Posture & Body Use 

Click on image to enlarge. Illustration © 2014, Andrew Mannino

In the image to the right, the red lines represent deviations from the vertical and horizontal axises (grey lines), and I've numbered some "areas of interest" where the relationship between body segments can be optimized. Although in good general health, this individual is working harder than he needs to just to stand, and even harder when he brings himself into movement. Wear and tear of joints and tissues will be slightly accelerated. Because he is leaning forward in relation to the vertical axis of gravity, his feet, calves, low back, and posterior neck have to work overtime to keep him upright. However, a release and lift in the anterior portion of his body at the front of the ankles, hips, pelvis, rib cage and neck will be necessary for the tension in the back of the body to truly let go of its tension. He is a good candidate for SI, because although his low back and neck may be symptomatic from the excess tension/holding, or his calves and feet cramp up, it is the result of a certain pattern of use. His whole body system is contributing to this pattern, and thus, the whole body system needs to be addressed for the long term change that comes from a different, more efficient pattern of use that he currently does not have access to. This is an example of the kind of strategy/thinking that is involved in SI work.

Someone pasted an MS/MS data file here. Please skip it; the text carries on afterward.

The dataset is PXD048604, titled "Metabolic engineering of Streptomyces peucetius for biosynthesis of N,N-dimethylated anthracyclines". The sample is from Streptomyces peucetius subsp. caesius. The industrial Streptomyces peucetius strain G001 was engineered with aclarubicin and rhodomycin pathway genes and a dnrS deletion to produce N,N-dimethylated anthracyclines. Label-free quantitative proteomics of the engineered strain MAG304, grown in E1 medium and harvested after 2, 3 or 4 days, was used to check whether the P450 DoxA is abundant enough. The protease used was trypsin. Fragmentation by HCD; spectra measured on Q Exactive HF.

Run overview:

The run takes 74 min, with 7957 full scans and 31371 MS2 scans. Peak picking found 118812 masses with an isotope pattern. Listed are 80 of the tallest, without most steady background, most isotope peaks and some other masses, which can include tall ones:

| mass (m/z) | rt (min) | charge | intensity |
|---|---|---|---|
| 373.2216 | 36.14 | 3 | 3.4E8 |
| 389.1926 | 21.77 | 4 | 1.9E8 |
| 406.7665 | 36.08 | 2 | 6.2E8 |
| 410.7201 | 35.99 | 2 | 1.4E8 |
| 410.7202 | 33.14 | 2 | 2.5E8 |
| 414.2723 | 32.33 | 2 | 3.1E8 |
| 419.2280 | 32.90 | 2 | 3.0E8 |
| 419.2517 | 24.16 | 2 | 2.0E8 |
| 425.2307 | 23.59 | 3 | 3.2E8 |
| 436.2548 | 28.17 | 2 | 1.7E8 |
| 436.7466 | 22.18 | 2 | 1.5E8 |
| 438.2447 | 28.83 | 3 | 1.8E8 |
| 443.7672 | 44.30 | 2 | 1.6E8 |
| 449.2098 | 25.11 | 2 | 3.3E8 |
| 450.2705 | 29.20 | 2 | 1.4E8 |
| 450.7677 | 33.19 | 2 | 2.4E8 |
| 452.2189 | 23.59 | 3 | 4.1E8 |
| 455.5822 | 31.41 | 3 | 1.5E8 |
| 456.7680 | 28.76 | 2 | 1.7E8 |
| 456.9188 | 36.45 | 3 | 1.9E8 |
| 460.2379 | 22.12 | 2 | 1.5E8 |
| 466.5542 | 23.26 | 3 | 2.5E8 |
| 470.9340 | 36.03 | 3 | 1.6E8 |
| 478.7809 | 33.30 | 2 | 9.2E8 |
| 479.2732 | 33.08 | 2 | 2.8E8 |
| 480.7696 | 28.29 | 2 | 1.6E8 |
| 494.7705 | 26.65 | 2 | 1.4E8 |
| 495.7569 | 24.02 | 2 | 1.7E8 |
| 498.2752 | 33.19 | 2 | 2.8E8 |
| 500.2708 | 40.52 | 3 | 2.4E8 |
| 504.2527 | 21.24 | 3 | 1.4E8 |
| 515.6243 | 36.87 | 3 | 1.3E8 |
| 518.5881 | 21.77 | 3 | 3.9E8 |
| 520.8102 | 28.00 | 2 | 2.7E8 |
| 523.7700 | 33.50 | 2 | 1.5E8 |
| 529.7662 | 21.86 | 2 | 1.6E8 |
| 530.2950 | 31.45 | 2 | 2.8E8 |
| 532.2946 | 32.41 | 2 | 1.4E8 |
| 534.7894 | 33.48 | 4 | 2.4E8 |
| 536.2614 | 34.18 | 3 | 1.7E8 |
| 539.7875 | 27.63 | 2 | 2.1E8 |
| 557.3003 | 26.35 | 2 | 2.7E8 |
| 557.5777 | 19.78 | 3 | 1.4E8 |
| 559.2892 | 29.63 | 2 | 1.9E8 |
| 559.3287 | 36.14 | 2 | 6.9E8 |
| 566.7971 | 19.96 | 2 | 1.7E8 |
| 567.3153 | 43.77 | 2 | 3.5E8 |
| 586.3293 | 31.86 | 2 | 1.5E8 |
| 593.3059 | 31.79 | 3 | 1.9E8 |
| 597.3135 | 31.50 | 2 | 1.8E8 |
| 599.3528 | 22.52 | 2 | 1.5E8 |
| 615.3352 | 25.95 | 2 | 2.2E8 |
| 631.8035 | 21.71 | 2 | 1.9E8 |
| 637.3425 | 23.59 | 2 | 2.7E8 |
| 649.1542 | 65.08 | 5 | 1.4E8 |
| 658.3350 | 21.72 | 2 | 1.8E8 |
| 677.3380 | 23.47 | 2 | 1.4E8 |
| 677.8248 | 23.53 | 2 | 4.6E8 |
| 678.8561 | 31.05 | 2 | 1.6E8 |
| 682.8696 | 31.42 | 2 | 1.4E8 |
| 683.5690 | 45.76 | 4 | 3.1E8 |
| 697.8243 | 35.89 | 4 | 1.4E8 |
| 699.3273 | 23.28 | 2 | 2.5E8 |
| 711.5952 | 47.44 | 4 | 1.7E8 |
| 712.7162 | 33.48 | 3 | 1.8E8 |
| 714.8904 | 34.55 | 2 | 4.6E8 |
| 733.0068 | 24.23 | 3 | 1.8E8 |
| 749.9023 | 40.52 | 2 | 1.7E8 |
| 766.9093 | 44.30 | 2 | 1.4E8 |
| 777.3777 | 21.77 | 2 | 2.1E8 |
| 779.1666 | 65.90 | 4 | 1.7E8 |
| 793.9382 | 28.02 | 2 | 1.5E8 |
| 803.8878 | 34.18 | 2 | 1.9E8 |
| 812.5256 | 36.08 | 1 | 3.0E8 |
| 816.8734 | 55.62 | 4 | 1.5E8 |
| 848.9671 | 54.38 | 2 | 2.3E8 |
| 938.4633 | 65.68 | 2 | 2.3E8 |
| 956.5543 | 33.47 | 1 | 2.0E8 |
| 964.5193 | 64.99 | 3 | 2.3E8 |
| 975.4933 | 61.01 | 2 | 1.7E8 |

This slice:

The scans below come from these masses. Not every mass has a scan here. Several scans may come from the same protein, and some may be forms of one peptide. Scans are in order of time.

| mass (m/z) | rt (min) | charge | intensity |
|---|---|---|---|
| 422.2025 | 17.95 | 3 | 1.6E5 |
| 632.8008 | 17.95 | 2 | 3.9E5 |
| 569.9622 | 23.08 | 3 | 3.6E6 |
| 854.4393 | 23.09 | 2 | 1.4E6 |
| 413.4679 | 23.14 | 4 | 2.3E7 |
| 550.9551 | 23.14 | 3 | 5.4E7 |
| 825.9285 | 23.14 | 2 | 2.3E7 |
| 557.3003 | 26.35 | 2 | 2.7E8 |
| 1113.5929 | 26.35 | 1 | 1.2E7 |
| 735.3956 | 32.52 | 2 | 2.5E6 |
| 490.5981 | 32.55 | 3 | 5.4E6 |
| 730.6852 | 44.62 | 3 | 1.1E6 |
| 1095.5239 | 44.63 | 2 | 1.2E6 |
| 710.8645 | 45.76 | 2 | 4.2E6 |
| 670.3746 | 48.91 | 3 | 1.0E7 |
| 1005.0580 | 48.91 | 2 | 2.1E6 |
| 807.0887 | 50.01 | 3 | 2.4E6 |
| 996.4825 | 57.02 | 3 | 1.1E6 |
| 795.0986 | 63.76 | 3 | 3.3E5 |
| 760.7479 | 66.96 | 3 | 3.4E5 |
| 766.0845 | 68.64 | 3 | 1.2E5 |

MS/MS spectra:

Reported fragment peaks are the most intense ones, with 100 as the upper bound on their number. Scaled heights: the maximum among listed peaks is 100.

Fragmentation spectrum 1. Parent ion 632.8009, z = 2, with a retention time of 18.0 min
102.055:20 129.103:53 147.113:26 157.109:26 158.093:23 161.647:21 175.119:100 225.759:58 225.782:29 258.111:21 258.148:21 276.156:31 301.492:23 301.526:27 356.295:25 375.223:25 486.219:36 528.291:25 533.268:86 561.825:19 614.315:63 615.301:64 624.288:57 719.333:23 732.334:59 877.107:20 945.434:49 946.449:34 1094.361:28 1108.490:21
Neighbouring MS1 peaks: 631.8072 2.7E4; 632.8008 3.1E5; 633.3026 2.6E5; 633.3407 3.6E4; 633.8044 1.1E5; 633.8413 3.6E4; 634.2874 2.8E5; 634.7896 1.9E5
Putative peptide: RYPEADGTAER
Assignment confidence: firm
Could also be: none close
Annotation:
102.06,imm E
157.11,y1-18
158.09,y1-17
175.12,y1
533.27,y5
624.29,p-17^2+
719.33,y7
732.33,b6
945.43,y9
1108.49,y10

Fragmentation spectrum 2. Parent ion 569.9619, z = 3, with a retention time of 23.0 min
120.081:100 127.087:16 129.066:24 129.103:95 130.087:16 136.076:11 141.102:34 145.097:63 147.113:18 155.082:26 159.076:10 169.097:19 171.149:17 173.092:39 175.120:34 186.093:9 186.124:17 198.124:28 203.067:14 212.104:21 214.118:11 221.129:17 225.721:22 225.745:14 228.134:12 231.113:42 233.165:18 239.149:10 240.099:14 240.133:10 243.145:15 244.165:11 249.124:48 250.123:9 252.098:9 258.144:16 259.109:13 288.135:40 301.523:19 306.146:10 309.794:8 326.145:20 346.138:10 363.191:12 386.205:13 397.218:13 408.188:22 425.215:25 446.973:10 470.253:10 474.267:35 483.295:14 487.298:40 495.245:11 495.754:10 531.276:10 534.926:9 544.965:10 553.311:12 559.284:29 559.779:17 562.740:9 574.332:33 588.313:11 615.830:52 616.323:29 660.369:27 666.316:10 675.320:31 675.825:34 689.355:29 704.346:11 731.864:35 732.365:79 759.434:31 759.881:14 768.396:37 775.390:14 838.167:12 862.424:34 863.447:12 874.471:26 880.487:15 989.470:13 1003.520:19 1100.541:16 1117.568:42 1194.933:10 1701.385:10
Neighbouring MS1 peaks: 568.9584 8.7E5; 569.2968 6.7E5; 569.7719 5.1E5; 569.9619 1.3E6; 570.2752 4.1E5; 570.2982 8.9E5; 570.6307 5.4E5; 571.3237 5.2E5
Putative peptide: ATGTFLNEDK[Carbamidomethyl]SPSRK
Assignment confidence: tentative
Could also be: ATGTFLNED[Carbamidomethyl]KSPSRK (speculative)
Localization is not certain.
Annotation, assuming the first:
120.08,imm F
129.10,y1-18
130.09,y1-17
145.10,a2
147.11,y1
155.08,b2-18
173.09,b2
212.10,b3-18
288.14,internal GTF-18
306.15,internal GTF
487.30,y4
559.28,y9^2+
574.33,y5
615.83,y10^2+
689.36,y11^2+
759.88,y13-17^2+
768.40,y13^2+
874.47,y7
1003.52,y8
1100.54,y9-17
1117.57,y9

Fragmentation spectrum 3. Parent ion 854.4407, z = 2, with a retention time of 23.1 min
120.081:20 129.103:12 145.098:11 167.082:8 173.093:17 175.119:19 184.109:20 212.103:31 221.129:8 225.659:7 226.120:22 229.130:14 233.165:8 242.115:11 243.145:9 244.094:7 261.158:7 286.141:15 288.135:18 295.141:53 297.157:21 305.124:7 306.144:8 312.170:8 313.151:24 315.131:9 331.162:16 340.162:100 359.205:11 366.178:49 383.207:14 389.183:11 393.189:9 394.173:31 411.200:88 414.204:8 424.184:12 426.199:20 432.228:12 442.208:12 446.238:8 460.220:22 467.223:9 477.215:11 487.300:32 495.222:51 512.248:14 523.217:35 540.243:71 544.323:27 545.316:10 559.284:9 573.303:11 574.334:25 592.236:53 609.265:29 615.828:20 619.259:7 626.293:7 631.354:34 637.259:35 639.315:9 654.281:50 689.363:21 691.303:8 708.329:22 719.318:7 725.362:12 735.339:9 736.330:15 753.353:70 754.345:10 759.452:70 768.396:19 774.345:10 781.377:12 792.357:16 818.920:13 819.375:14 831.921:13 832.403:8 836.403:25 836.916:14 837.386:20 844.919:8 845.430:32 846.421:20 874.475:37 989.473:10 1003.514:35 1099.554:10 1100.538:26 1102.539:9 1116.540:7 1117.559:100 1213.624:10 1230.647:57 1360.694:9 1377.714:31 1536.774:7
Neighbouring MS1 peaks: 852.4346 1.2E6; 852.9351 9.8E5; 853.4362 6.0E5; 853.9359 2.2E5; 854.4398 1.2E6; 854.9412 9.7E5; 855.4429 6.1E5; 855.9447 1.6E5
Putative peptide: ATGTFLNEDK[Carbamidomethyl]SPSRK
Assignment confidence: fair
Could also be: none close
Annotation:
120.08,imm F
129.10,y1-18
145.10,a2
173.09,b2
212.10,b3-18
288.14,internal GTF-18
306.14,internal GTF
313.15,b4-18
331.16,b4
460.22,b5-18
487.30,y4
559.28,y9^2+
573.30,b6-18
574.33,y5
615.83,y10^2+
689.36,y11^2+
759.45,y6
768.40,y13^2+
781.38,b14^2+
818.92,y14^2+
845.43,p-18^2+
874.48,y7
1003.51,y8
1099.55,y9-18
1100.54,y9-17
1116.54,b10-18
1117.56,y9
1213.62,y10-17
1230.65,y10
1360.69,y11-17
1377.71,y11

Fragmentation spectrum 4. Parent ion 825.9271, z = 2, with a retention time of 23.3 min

Your structure and it's function are strongly influenced by the balance within tensional forces of your soft tissue system. As such, the connective tissue system is constantly remodeling itself in response to the demand you put on it. The longer you "practice" any posture, shape, movement, or behavior, the more it becomes hardwired into your body. What postures do you "practice" throughout the day?

why a systems approach is important

If there is an area that holds a high level of tension, not only will the local tissues in the area "hold that thought" and adhere itself around that tension, but it will also effect the surrounding regional tissues and bony structures. Over time, compensations form on top of compensations and the tension becomes a body-wide issue, which has both structural and functional repercussions. This is why, more often than not, the whole body is playing a role in local pain and discomfort, especially for recurring symptoms.  It is why freeing and repositioning the entire fascial system, along with re-integrating movement patterns so that they stay in this proper positioning is necessary for long lasting or permanent results. This is the work of Structural Integration.